(left to right) Tracey Green, Angie Shriner, Joseph Wiens, Tina Muñoz Pandy, Abbey Smith and Christina Gorman in Shattered Globe Theatre’s Chicago premiere of THE TALL GIRLS by Meg Miroshnik, directed by ensemble member Louis Contey. Photo by Michael Brosilow.
Review: THE TALL GIRLS at Shattered Globe Theatre
By Naima Dawson
THE TALL GIRLS, written by Meg Miroshnik and directed by Shattered Globe ensemble member Louis Contey, is a story about five young girls, who form a basketball team while trying to discover their identity as young women during the tumultuous time of the Great Depression.
Jean (Angie Shriner) is 15-years-old when she is shipped off to a struggling rural community, metaphorically named Poor Prairie to live with her cousin, Almeda (Tracey Green). Her mother found a new love and it appears that raising Jean is not an option in her mother’s new marriage arrangement.
Almeda, who is younger than Jean, is a rough and ragged tomboy, who adores all things basketball and frowns upon embracing her feminine side. Tracey Green delivers a solid performance in Almeda. Green gives us a girl unbothered by her boyish ways, yet is fixated on making it as a professional basketball player. She does a fine job exposing the naivety of Almeda’s character, who is unaware of the realities of the world that surrounds her. It is because of Almeda that the girls of Poor Prairie come together to form a basketball team. They are aided in their efforts by the help of the new math teacher, Haunt Johnny (Joseph Wiens), who happens to be a former basketball player from Poor Prairie who recently returned to his old hometown with the hopes of a fresh start.
The girls who join Jean and Almeda to make a team of five, Inez (Tina Muñoz Pandya), Puppy (Abbey Smith), and Lurlene (Christina Gorman) each become symbolic representations of identities lost or realized. Christina Gorman (Lurlene) delivered a stellar and compelling image of a young lady nearing 18 who often over-sexualizes herself, and presents herself as the most beautiful girl in the world, as seen in the movies or the cover of magazines. Lurlene smothers the bleakness of her world by creating embellished stories of romantic rendezvous that often left the audience in complete laughter. Lurlene represents the girl who never saw her real beauty and potential, or a way out of a small, poor town. Gorman is a natural onstage, and she successfully unpacks the many emotional complexities of Lurlene. Gorman’s innate ability for comedy paired with her ability to become vulnerable to the fragile nature of Lurlene makes the audience have the greatest sympathy and compassion for her character.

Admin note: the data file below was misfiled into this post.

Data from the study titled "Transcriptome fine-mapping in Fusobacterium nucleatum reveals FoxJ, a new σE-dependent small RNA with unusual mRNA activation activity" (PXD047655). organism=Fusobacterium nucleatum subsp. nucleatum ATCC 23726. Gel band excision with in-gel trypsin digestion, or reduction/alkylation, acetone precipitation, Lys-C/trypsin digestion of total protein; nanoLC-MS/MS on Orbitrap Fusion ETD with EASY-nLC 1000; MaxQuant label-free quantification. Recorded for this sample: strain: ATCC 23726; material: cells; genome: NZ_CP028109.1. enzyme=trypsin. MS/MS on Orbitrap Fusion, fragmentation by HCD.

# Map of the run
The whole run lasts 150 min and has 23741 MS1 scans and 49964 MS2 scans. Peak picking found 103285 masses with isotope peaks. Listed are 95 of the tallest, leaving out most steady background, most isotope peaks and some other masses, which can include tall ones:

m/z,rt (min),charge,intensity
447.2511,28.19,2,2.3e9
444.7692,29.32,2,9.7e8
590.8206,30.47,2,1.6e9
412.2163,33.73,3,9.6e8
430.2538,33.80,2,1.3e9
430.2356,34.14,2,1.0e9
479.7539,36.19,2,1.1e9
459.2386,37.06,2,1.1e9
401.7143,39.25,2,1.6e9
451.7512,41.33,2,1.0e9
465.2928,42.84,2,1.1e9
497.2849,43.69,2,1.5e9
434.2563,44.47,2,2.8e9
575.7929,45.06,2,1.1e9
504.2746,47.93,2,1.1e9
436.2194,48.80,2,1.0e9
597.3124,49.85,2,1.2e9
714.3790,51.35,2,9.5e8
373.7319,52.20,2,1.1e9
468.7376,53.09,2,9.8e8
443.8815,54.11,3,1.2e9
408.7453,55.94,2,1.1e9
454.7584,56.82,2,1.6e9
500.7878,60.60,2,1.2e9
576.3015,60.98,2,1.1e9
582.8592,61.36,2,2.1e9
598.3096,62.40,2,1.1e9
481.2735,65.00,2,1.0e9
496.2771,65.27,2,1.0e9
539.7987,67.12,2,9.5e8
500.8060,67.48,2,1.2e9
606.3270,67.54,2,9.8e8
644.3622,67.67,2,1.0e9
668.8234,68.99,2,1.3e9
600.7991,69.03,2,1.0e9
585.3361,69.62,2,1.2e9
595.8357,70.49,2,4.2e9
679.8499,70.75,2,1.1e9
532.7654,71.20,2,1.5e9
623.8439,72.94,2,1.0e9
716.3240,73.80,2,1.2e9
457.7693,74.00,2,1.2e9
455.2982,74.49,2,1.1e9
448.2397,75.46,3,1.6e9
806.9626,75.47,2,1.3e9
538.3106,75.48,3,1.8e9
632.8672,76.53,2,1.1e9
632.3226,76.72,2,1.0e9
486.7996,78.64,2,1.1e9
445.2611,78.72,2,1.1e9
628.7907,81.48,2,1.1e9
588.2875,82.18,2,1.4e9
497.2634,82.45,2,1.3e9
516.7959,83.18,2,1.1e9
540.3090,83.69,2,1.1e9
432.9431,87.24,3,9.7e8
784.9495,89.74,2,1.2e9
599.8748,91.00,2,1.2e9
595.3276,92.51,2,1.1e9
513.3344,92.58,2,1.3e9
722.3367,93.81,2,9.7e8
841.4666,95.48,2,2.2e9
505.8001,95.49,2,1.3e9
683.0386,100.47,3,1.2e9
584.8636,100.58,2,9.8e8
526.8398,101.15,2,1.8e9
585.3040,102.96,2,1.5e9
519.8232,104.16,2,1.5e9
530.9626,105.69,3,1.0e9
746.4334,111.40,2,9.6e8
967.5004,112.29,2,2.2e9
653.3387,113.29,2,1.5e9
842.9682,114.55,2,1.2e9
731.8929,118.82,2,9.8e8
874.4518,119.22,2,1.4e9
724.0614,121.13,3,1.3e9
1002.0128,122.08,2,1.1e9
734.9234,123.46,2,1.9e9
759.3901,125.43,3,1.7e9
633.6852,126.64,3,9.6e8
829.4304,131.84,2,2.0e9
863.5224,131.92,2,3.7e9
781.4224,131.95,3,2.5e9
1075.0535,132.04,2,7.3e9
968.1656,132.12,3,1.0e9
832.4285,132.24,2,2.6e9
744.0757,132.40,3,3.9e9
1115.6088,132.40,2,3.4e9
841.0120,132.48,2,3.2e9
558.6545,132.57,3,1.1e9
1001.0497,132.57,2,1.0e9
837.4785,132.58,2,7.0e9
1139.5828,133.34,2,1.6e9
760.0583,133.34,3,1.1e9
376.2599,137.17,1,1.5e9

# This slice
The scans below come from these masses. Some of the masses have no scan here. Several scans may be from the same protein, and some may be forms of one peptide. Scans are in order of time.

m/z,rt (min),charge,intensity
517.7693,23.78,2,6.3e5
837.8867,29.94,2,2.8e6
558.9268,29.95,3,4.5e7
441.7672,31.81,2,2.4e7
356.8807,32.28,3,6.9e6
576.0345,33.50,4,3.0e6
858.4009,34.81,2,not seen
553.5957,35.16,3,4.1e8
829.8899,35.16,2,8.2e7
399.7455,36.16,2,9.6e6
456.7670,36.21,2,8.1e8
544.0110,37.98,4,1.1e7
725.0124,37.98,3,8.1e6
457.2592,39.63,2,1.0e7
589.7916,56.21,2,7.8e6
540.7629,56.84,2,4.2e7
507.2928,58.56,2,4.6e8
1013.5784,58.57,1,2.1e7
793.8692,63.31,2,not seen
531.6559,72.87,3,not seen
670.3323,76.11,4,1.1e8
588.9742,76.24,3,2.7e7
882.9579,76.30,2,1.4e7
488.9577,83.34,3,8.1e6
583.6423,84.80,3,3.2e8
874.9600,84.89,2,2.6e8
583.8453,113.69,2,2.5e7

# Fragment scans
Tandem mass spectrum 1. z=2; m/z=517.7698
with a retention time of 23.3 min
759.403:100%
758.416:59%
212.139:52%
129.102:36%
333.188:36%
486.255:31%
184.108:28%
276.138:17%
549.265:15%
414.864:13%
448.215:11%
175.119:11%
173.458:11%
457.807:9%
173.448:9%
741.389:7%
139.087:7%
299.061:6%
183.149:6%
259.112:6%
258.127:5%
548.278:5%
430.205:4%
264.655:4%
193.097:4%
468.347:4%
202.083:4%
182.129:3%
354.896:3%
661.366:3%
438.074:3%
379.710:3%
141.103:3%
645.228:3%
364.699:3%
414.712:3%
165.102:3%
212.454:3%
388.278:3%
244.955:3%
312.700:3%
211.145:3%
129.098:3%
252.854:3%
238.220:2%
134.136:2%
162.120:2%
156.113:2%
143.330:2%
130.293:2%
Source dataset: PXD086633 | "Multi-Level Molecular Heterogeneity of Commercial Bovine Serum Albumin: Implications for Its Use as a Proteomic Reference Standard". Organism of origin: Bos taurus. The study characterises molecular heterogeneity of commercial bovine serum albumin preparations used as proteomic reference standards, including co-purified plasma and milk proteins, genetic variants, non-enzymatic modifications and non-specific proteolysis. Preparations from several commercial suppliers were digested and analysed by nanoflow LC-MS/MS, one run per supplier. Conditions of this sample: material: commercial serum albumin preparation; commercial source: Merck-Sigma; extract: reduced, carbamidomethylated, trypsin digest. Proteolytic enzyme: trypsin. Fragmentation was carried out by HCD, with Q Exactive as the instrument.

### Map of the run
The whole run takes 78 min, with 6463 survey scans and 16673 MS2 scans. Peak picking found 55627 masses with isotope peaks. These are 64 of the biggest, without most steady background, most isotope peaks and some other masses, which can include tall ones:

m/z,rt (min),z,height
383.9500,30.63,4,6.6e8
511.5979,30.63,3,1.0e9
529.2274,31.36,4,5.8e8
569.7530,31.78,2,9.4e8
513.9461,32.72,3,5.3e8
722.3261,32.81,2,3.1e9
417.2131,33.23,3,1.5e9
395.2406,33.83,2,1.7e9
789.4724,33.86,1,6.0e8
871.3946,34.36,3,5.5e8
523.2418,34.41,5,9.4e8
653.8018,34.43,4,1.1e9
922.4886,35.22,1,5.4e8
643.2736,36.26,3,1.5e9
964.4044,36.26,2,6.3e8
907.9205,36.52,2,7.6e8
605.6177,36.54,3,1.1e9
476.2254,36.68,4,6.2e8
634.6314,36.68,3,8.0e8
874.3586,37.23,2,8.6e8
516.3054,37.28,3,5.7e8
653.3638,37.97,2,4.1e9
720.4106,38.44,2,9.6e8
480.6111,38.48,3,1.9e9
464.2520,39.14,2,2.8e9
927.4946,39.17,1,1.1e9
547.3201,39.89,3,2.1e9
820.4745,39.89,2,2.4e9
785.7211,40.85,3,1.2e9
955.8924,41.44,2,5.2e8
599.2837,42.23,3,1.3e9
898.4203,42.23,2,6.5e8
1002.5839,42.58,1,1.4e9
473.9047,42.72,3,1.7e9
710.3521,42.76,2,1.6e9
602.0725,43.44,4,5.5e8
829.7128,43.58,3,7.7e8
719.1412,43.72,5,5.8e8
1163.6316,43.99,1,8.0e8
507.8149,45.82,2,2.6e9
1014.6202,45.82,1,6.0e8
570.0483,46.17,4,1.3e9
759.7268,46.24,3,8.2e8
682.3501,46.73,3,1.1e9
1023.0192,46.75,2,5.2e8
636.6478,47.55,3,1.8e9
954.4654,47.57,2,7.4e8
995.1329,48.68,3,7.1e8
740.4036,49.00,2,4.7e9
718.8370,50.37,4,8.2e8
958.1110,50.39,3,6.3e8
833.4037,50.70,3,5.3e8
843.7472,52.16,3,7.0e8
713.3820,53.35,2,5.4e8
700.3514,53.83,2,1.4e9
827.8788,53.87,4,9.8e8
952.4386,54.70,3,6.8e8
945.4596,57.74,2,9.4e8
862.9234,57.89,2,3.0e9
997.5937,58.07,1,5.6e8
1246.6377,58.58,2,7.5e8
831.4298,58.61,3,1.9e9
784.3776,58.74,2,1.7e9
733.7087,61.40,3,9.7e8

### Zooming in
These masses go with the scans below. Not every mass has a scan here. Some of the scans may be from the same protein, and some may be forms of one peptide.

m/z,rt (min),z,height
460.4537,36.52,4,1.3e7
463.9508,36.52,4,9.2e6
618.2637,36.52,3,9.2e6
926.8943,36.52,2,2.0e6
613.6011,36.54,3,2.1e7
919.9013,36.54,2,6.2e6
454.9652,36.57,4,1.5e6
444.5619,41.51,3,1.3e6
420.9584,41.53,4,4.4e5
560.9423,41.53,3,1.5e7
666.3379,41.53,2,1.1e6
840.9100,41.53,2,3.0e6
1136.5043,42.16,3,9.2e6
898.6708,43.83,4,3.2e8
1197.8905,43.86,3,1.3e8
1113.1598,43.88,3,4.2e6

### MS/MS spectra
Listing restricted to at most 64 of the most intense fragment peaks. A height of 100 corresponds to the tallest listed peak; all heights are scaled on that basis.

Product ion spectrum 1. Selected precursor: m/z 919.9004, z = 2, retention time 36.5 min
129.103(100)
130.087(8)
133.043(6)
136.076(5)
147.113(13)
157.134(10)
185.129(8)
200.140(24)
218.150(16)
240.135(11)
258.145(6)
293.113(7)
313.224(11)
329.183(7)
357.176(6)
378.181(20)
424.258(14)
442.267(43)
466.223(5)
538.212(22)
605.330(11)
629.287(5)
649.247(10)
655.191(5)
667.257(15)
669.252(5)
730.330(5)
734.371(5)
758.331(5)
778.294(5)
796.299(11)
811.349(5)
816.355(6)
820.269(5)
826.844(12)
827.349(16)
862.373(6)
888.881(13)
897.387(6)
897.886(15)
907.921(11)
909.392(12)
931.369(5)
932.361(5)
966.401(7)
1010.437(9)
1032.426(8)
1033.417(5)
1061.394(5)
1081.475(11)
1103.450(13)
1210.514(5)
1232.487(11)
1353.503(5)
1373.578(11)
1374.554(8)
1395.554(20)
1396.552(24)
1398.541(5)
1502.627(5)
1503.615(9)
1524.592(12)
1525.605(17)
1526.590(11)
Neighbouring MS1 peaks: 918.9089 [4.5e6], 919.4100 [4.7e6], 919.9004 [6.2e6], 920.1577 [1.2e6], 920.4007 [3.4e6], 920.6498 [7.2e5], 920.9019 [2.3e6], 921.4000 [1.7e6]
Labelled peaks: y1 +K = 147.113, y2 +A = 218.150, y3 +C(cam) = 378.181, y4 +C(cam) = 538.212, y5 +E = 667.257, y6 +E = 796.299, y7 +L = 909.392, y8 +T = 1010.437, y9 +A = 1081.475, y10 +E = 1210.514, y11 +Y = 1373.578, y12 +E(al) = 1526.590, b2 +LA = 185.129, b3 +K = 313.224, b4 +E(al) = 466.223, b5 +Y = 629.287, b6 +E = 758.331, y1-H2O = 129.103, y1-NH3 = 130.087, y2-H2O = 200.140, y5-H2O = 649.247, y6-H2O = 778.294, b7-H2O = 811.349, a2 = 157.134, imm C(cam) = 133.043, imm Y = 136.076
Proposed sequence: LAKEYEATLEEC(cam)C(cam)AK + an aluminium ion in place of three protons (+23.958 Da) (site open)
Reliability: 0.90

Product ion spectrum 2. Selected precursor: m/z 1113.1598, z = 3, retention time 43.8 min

Abbey Smith also delivers a strong performance as Puppy. Puppy starts off as a timid young girl, under the control of her mother, who strongly believes in maintaining the integrity of a woman’s femininity, and the necessity for all women to follow their prescribed roles created by society’s privilege. Abbey Smith seamlessly transforms her character from this meek little girl who dislikes disappointing people, to a mean girl who adopts her mother’s ideas and social politics. Smith really submerges herself into this character to give the audience this dichotomy of Puppy who falls in line with society’s idea of a proper woman.
THE TALL GIRLS has great moments that often succumb to the many overlapping stories told in the play. The play teeters between the ills of men who were not held accountable for their predatory behavior towards young women, and young girls fighting to self-identify during a time when assigned gender roles were forced upon women.